The government demonstrated a marked reluctance to allow green belt development. However, chronic shortage of housing in the UK has continued to put pressure to release the land for development.
Appropriate forms of development which have policy support in the Green Belt are set out in Paragraph 145 of the NPPF as being:
- buildings for agriculture and forestry;
- the provision of appropriate facilities (in connection with the existing use of land or a change of use) for outdoor sport, outdoor recreation, cemeteries and burial grounds and allotments; as long as the facilities preserve the openness of the Green Belt and do not conflict with the purposes of including land within it;
- extension or alteration of a building provided that it does not result in disproportionate additions over and above the size of the original building;
- replacement of a building, provided the new building is in the same use and not materially larger;
limited infilling in villages; and
- limited affordable housing.
National Planning Policy Framework (NPPF) says that local authorities should regard the construction of new buildings as inappropriate in the green belt. However, there are with a few specific exceptions. Paragraph 144 of the framework states that “When considering any planning application, local planning authorities should ensure that substantial weight is given to any harm to the green belt”. ‘Very special circumstances’ will not exist unless the potential harm to the green belt by reason of inappropriateness, and any other harm resulting from the proposal, is clearly outweighed by other considerations.”
It is problematic to define these circumstances, as these will vary from site to site. However, we can infer things from planning decisions. Below is the list of frequent factors hat inspectors or the secretary of state have regarded as “very special circumstances” to justify green belt development in recent years.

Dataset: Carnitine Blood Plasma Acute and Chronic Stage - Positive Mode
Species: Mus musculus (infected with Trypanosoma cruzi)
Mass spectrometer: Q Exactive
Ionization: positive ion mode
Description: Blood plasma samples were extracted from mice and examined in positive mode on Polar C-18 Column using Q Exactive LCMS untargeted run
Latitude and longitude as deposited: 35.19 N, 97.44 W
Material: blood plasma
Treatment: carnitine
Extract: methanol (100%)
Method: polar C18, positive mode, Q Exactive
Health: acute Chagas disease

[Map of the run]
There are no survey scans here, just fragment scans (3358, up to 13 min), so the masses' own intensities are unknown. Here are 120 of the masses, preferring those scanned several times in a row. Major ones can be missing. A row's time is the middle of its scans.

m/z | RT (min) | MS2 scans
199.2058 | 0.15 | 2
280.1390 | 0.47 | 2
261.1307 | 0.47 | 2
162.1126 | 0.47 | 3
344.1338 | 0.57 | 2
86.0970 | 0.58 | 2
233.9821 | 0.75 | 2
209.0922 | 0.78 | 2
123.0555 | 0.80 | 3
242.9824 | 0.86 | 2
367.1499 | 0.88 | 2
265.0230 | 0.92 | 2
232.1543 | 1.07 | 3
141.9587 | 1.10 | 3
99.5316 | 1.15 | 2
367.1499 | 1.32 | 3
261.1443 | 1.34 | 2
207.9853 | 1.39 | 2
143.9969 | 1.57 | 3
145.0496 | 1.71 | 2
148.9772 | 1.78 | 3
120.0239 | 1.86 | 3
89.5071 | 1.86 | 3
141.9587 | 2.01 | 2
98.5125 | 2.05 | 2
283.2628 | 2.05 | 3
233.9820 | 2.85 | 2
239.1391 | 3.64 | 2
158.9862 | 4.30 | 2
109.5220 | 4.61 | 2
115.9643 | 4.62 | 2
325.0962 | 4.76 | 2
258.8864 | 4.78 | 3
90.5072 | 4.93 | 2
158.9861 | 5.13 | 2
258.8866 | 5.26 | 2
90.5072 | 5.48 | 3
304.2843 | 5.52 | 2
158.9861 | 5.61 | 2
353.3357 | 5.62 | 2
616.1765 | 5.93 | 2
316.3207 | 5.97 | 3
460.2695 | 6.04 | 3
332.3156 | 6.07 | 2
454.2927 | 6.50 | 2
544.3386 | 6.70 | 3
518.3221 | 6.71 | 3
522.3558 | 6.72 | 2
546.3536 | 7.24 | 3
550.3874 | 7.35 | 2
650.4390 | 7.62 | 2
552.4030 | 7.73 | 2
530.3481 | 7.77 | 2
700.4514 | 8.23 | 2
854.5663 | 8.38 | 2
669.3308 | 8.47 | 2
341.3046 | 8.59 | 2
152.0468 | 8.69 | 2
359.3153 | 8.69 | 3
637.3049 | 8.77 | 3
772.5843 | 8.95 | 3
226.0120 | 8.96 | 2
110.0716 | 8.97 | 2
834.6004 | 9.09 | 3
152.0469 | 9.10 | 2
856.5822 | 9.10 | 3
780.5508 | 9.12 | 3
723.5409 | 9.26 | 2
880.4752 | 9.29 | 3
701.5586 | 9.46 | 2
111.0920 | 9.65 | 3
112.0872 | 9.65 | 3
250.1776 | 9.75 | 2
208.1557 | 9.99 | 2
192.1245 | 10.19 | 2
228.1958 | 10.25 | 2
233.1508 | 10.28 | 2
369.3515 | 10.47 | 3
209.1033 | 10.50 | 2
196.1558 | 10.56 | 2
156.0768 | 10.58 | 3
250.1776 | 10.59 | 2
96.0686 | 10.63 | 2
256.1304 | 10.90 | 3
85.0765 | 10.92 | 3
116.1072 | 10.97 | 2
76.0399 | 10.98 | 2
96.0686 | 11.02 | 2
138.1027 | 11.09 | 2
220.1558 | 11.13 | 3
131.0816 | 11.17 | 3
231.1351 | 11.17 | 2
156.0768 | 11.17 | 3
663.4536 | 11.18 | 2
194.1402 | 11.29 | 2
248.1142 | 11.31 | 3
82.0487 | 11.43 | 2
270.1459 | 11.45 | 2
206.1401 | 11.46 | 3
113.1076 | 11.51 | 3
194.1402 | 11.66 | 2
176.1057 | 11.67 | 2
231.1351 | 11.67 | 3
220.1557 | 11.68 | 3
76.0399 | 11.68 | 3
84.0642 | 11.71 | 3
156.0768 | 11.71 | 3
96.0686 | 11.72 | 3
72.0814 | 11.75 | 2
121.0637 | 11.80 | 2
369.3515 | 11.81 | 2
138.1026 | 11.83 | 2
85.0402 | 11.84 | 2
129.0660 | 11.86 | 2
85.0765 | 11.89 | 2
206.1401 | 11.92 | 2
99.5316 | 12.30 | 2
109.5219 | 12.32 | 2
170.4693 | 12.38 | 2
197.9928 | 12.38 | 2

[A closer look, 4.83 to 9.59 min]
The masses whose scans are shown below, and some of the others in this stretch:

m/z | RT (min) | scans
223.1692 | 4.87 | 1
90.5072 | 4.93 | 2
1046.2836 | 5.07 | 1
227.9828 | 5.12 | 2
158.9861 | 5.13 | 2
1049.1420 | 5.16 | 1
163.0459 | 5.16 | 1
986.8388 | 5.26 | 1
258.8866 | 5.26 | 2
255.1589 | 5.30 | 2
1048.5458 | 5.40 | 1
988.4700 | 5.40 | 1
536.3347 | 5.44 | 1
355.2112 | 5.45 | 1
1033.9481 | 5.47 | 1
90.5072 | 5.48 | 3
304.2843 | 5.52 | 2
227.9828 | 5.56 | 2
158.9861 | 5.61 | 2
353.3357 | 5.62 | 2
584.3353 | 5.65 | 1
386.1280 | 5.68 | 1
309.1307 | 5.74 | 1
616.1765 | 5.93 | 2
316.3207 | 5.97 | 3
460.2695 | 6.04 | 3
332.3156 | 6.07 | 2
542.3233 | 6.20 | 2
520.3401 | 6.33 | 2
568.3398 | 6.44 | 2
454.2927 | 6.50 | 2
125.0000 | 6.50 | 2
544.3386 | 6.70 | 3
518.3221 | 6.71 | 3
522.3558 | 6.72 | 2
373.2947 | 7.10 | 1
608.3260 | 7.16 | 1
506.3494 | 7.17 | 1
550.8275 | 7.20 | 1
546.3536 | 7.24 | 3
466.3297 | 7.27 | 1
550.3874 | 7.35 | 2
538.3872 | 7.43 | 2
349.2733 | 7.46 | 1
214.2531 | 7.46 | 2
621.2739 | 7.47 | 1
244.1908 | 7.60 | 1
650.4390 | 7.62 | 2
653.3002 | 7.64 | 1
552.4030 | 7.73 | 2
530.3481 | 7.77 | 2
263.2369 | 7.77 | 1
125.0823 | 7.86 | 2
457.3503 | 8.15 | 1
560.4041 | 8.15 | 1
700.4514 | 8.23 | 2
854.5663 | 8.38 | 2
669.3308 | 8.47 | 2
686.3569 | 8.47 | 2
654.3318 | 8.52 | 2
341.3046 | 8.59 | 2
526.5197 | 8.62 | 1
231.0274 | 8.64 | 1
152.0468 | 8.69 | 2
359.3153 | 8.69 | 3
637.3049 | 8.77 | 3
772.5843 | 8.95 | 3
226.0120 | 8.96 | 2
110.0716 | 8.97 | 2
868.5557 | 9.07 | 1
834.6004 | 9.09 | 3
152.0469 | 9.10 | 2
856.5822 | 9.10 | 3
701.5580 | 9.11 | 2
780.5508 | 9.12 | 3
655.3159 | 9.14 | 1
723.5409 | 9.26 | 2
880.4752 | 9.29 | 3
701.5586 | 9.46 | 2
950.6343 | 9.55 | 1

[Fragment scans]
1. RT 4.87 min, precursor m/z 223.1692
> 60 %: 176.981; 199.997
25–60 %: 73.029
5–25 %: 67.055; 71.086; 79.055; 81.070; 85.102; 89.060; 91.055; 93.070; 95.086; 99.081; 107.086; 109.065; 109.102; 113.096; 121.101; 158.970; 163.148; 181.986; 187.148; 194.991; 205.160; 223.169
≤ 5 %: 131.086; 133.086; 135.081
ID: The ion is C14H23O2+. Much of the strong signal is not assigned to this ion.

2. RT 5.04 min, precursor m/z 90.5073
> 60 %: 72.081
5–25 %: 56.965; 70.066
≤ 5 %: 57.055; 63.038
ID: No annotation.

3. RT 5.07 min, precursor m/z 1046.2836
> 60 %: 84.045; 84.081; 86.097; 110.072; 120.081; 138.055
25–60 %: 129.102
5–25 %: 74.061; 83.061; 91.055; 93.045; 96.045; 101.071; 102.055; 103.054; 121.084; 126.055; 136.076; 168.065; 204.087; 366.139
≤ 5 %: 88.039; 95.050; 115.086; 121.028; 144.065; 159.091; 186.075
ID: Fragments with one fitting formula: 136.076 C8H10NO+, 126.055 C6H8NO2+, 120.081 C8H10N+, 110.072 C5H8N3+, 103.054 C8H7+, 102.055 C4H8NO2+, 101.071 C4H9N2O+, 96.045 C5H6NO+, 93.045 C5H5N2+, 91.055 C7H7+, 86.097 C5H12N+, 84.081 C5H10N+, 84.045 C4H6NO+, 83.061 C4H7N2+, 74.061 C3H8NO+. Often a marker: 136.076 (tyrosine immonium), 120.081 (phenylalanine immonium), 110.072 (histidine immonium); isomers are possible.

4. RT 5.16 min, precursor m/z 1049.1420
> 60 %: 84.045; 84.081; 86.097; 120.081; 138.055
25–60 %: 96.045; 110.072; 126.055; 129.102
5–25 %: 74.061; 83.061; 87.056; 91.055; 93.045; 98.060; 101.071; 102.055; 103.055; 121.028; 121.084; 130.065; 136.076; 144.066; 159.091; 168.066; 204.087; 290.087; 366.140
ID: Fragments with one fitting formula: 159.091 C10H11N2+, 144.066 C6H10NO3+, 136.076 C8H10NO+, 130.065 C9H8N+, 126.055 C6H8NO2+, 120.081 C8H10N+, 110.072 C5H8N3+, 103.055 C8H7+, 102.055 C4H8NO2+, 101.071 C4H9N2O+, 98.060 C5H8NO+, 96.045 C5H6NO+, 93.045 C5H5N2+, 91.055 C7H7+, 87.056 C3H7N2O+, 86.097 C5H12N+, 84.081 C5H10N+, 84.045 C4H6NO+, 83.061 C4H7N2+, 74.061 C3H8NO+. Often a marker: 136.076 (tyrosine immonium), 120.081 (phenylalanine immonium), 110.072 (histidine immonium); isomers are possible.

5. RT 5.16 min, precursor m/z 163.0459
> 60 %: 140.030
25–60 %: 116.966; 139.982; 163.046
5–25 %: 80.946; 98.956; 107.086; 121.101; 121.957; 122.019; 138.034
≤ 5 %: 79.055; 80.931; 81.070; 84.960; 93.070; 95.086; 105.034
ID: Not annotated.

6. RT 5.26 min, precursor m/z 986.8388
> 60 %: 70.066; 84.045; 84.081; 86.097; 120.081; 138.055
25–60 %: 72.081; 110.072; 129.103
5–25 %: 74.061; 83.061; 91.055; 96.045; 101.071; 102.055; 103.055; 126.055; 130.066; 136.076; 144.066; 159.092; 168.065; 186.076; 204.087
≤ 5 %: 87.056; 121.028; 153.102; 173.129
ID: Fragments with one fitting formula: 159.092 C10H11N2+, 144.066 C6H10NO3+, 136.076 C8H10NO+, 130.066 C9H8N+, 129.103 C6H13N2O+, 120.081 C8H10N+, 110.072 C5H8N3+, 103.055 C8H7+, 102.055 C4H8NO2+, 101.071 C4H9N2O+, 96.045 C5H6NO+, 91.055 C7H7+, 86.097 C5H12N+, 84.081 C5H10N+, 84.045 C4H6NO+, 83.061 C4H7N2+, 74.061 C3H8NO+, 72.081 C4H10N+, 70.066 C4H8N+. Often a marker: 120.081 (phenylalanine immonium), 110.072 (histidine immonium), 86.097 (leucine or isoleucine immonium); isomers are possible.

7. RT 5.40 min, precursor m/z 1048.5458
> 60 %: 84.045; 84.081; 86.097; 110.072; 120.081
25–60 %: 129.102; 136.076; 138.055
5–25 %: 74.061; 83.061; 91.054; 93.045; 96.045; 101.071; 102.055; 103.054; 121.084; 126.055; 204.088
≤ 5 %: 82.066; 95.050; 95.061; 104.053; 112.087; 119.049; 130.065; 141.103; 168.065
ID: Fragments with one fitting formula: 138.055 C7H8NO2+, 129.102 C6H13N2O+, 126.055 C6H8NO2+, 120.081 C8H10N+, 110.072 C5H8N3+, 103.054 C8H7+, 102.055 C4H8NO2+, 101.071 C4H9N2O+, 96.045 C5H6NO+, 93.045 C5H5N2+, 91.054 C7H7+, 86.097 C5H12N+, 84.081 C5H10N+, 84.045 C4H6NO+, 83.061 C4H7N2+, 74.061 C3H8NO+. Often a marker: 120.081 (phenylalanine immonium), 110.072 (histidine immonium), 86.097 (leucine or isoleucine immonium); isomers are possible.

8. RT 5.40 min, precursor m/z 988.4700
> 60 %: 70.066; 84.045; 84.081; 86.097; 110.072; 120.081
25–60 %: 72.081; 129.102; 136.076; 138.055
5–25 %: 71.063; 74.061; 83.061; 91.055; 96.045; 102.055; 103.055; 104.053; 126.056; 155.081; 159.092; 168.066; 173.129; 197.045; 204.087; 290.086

Unmet housing need plus social infrastructure
Housing need will not normally amount to very special circumstances, but that is not to say it cannot be a major element of an argument. For example housing secretary Sajid Javid allowed an appeal for the construction of 258 homes and a replacement school in the green belt at Effingham, Surrey. The council could only demonstrate just over two years housing land supply, which carried “very substantial weight”.
Unmet housing need plus the site being the most appropriate one for new homes
An inspector granted permission for a 175-dwelling development in May 2018 in the green belt in Ruddington, Nottinghamshire. The inspector attached “considerable weight” to the council’s admission that it had identified only 3.1 years of housing land supply.
Community benefit plus site-specific circumstances
The London Borough of Ealing argued that very special circumstances existed when granting planning permission for a training centre for Queen’s Park Rangers Football Club alongside a community sports facility in June 2016. They concluded that the scheme was the only viable way to provide improved recreational facilities for the community.
Enabling the conservation of a listed building
A 31-home development in the Wirral green belt was approved by an inspector in December because it was necessary to secure the conservation of the Grade II*-listed Storeton Hall.
Political rhetoric will likely focus on “protecting” the green belt at all costs. The capital is currently awaiting Sadiq Khan’s soon-expected response to the call by the Planning Inspectorate for a full review of the metropolitan green belt.